Assad has failed to keep promises, says UN chief

Ban said Assad had conveyed to him in a telephonic conversation that military operations against protesters had stopped and that the UN humanitarian assistance assessment team would be able to visit different places in the country.

"This is what he clearly told me when I had the telephone talk with him...It is troubling that he has not kept his word," Ban told reporters here.

The UN chief said world leaders have urged Assad to "immediately halt military operations that are killing his own people, and he assured me (he would) do that."

Ban said he "sincerely" hoped Assad would pay heed to calls by the international community to bring an end to the months-long violence in his country.

Meanwhile, the United Nations Human Rights Council met for a "special session" today to discuss sending another commission to Syria to investigate possible crimes against humanity in the government’s crackdown on protesters.

UN High Commissioner for Human Rights Navi Pillay presented to the Council in Geneva findings of a mission to Syria by her office covering the period from March 15 to July 15.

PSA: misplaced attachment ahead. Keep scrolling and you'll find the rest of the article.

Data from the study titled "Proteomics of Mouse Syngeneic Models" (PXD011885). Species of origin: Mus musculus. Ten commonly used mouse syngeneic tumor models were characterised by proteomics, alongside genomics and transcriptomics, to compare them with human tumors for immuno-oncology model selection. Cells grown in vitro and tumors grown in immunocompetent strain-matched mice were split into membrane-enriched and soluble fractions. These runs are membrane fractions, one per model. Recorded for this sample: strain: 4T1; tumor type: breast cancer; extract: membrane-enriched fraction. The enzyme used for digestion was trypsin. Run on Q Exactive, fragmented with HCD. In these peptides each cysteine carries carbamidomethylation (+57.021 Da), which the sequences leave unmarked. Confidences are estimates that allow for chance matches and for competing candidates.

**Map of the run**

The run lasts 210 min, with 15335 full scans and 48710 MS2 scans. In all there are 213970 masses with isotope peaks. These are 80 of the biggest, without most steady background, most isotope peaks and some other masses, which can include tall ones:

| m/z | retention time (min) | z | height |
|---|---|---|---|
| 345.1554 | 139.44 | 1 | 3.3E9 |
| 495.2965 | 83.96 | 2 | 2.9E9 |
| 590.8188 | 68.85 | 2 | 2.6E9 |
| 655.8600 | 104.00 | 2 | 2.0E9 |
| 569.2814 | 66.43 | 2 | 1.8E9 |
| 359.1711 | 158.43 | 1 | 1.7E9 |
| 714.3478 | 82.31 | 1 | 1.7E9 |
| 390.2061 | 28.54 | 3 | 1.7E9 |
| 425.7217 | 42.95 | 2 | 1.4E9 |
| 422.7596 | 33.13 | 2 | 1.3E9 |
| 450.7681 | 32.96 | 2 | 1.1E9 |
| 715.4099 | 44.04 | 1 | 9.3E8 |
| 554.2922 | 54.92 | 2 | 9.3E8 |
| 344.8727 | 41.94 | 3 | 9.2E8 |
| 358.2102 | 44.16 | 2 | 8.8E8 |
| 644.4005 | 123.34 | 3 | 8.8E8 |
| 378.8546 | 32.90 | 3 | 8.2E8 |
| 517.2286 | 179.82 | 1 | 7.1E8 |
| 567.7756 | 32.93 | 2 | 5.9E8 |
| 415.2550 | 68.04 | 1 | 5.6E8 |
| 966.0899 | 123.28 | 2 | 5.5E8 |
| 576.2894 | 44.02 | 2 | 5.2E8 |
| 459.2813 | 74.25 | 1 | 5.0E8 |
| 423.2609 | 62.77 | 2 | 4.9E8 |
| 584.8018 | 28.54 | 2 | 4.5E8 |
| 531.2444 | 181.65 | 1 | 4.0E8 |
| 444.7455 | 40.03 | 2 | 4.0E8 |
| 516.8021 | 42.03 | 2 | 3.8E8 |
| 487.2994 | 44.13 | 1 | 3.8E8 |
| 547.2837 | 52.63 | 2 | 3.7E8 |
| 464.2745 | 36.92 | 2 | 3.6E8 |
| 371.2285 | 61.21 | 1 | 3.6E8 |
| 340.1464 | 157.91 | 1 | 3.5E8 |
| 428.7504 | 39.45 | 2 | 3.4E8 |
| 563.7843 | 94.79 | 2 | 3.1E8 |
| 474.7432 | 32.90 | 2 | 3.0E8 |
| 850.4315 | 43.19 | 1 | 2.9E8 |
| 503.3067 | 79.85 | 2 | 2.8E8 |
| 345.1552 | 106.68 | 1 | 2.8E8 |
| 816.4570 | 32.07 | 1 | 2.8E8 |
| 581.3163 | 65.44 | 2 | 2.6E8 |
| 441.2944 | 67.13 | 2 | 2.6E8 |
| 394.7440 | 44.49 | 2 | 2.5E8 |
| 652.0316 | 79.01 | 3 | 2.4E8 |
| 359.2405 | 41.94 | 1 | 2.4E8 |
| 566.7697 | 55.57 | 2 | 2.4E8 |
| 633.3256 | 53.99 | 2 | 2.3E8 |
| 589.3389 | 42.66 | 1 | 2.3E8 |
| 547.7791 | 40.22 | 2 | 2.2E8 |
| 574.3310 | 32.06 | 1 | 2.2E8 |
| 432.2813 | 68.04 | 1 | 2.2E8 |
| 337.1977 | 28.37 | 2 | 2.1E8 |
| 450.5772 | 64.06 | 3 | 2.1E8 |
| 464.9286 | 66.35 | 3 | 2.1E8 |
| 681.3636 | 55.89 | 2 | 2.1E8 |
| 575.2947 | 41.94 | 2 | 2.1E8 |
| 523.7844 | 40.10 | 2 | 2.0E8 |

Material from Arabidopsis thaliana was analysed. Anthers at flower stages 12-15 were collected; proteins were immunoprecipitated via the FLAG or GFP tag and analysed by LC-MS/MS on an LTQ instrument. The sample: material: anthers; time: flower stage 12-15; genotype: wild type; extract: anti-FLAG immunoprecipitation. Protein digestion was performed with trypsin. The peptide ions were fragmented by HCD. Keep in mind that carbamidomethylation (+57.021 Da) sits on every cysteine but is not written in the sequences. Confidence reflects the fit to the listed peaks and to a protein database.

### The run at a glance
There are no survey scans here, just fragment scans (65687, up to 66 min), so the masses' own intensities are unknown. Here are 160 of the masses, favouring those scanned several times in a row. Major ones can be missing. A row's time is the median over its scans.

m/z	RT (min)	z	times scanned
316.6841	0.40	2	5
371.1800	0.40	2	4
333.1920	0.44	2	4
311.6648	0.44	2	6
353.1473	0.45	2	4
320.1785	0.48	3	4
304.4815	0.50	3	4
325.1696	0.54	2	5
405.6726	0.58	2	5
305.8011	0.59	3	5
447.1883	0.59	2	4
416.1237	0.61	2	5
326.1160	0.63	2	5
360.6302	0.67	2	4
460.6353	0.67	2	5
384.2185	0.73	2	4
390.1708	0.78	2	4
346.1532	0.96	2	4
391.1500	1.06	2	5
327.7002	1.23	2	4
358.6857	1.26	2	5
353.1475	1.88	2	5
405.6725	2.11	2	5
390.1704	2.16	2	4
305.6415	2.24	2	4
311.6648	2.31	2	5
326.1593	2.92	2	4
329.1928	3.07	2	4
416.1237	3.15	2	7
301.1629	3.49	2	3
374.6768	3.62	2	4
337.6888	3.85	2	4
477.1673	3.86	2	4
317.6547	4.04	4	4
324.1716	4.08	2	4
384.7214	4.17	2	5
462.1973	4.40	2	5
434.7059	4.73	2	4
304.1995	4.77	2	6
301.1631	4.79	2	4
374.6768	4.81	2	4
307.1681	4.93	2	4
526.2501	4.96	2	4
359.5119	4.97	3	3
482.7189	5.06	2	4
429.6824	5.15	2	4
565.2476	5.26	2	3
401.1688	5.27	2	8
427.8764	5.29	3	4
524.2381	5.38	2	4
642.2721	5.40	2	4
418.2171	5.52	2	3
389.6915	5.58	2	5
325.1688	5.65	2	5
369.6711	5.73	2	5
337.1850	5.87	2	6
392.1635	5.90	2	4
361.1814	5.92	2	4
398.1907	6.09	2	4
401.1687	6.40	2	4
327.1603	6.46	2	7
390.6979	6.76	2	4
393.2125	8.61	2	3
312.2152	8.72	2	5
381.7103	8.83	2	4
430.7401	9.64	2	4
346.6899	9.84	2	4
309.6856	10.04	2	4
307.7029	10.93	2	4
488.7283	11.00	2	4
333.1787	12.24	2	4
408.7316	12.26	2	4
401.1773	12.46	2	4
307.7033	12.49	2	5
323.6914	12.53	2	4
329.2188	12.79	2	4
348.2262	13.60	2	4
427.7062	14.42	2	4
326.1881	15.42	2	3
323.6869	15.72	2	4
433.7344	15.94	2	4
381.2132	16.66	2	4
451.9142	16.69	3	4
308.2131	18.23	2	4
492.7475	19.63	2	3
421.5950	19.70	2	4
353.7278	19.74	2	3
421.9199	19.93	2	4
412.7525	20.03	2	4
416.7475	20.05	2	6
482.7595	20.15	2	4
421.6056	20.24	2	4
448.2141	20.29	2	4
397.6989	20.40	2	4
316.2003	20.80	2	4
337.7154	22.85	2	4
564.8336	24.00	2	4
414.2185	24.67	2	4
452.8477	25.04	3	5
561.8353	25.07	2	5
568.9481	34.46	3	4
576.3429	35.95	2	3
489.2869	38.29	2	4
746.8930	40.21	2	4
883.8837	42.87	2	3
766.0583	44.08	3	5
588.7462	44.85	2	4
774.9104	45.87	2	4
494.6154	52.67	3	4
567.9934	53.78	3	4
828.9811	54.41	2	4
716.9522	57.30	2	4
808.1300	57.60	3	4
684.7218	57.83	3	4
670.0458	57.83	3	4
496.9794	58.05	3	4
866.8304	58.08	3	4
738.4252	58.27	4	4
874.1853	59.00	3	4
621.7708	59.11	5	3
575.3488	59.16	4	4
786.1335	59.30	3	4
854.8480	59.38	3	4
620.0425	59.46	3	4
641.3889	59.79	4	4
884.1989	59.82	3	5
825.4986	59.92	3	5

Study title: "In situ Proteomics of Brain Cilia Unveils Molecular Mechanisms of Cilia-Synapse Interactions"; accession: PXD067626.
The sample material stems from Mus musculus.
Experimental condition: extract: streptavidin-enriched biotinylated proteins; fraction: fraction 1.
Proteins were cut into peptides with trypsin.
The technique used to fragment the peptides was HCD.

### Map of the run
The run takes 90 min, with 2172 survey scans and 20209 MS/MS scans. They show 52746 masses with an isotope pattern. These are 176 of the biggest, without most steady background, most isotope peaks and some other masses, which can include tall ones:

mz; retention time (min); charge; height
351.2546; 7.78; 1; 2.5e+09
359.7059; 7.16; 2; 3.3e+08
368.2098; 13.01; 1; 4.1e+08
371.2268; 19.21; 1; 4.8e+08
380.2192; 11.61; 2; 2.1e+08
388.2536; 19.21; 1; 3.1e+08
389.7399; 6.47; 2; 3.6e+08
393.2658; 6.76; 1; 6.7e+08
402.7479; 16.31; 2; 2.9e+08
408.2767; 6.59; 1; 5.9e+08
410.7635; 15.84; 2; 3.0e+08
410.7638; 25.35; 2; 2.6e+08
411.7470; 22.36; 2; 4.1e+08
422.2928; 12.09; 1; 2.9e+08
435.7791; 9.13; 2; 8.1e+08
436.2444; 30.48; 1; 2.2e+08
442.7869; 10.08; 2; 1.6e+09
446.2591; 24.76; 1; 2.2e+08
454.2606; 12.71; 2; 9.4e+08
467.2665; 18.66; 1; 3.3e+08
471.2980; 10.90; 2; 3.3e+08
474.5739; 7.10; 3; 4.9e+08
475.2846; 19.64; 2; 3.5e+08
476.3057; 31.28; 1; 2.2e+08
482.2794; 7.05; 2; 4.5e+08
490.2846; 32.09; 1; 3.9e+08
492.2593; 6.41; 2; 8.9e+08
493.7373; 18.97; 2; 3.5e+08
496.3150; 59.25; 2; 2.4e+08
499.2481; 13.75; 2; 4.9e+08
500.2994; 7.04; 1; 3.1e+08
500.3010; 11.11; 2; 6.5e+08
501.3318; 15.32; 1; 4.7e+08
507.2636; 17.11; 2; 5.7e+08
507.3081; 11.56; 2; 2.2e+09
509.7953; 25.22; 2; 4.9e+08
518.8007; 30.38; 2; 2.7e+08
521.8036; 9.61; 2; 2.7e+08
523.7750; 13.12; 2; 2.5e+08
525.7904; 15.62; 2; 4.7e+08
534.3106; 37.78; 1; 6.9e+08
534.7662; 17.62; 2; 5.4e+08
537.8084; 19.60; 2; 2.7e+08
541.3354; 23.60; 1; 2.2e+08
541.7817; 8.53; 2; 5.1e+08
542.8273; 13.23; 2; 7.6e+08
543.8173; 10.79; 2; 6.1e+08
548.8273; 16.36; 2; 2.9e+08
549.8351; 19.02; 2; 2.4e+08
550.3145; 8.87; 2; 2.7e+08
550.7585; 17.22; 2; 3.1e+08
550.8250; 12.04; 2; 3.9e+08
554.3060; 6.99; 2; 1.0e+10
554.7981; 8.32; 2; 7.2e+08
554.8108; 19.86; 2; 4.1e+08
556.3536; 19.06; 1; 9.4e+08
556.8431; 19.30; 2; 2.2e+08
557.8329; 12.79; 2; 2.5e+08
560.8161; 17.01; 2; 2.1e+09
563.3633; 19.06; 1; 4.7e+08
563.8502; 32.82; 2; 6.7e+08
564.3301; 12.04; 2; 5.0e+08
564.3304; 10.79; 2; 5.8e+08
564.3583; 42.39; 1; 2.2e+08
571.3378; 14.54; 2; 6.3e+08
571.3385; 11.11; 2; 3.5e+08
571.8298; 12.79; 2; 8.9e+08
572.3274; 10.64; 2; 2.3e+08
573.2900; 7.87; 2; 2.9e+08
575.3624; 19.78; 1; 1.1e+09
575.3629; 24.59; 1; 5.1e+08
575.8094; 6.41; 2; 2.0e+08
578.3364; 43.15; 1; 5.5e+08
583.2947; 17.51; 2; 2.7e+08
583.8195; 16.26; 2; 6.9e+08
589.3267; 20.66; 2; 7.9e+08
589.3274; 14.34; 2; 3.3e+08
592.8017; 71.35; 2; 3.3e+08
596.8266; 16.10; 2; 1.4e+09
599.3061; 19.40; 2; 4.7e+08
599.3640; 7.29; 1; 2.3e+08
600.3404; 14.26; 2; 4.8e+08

The draft resolution, which the Council is debating, calls on the Syrian authorities to fully cooperate with a new "independent international commission of inquiry" into alleged violations of international law.

The commission, to be appointed by the Council, would cover the period from July and report back by November end.

It would call on the Syrian government to immediately halt "all human rights violations," including "the continued indiscriminate attacks" on its people.

Pillay said more than 2,200 people have been killed since mass protests began in mid-March, with more than 350 people reportedly killed in Syria since the start of the Muslim holy month of Ramadan.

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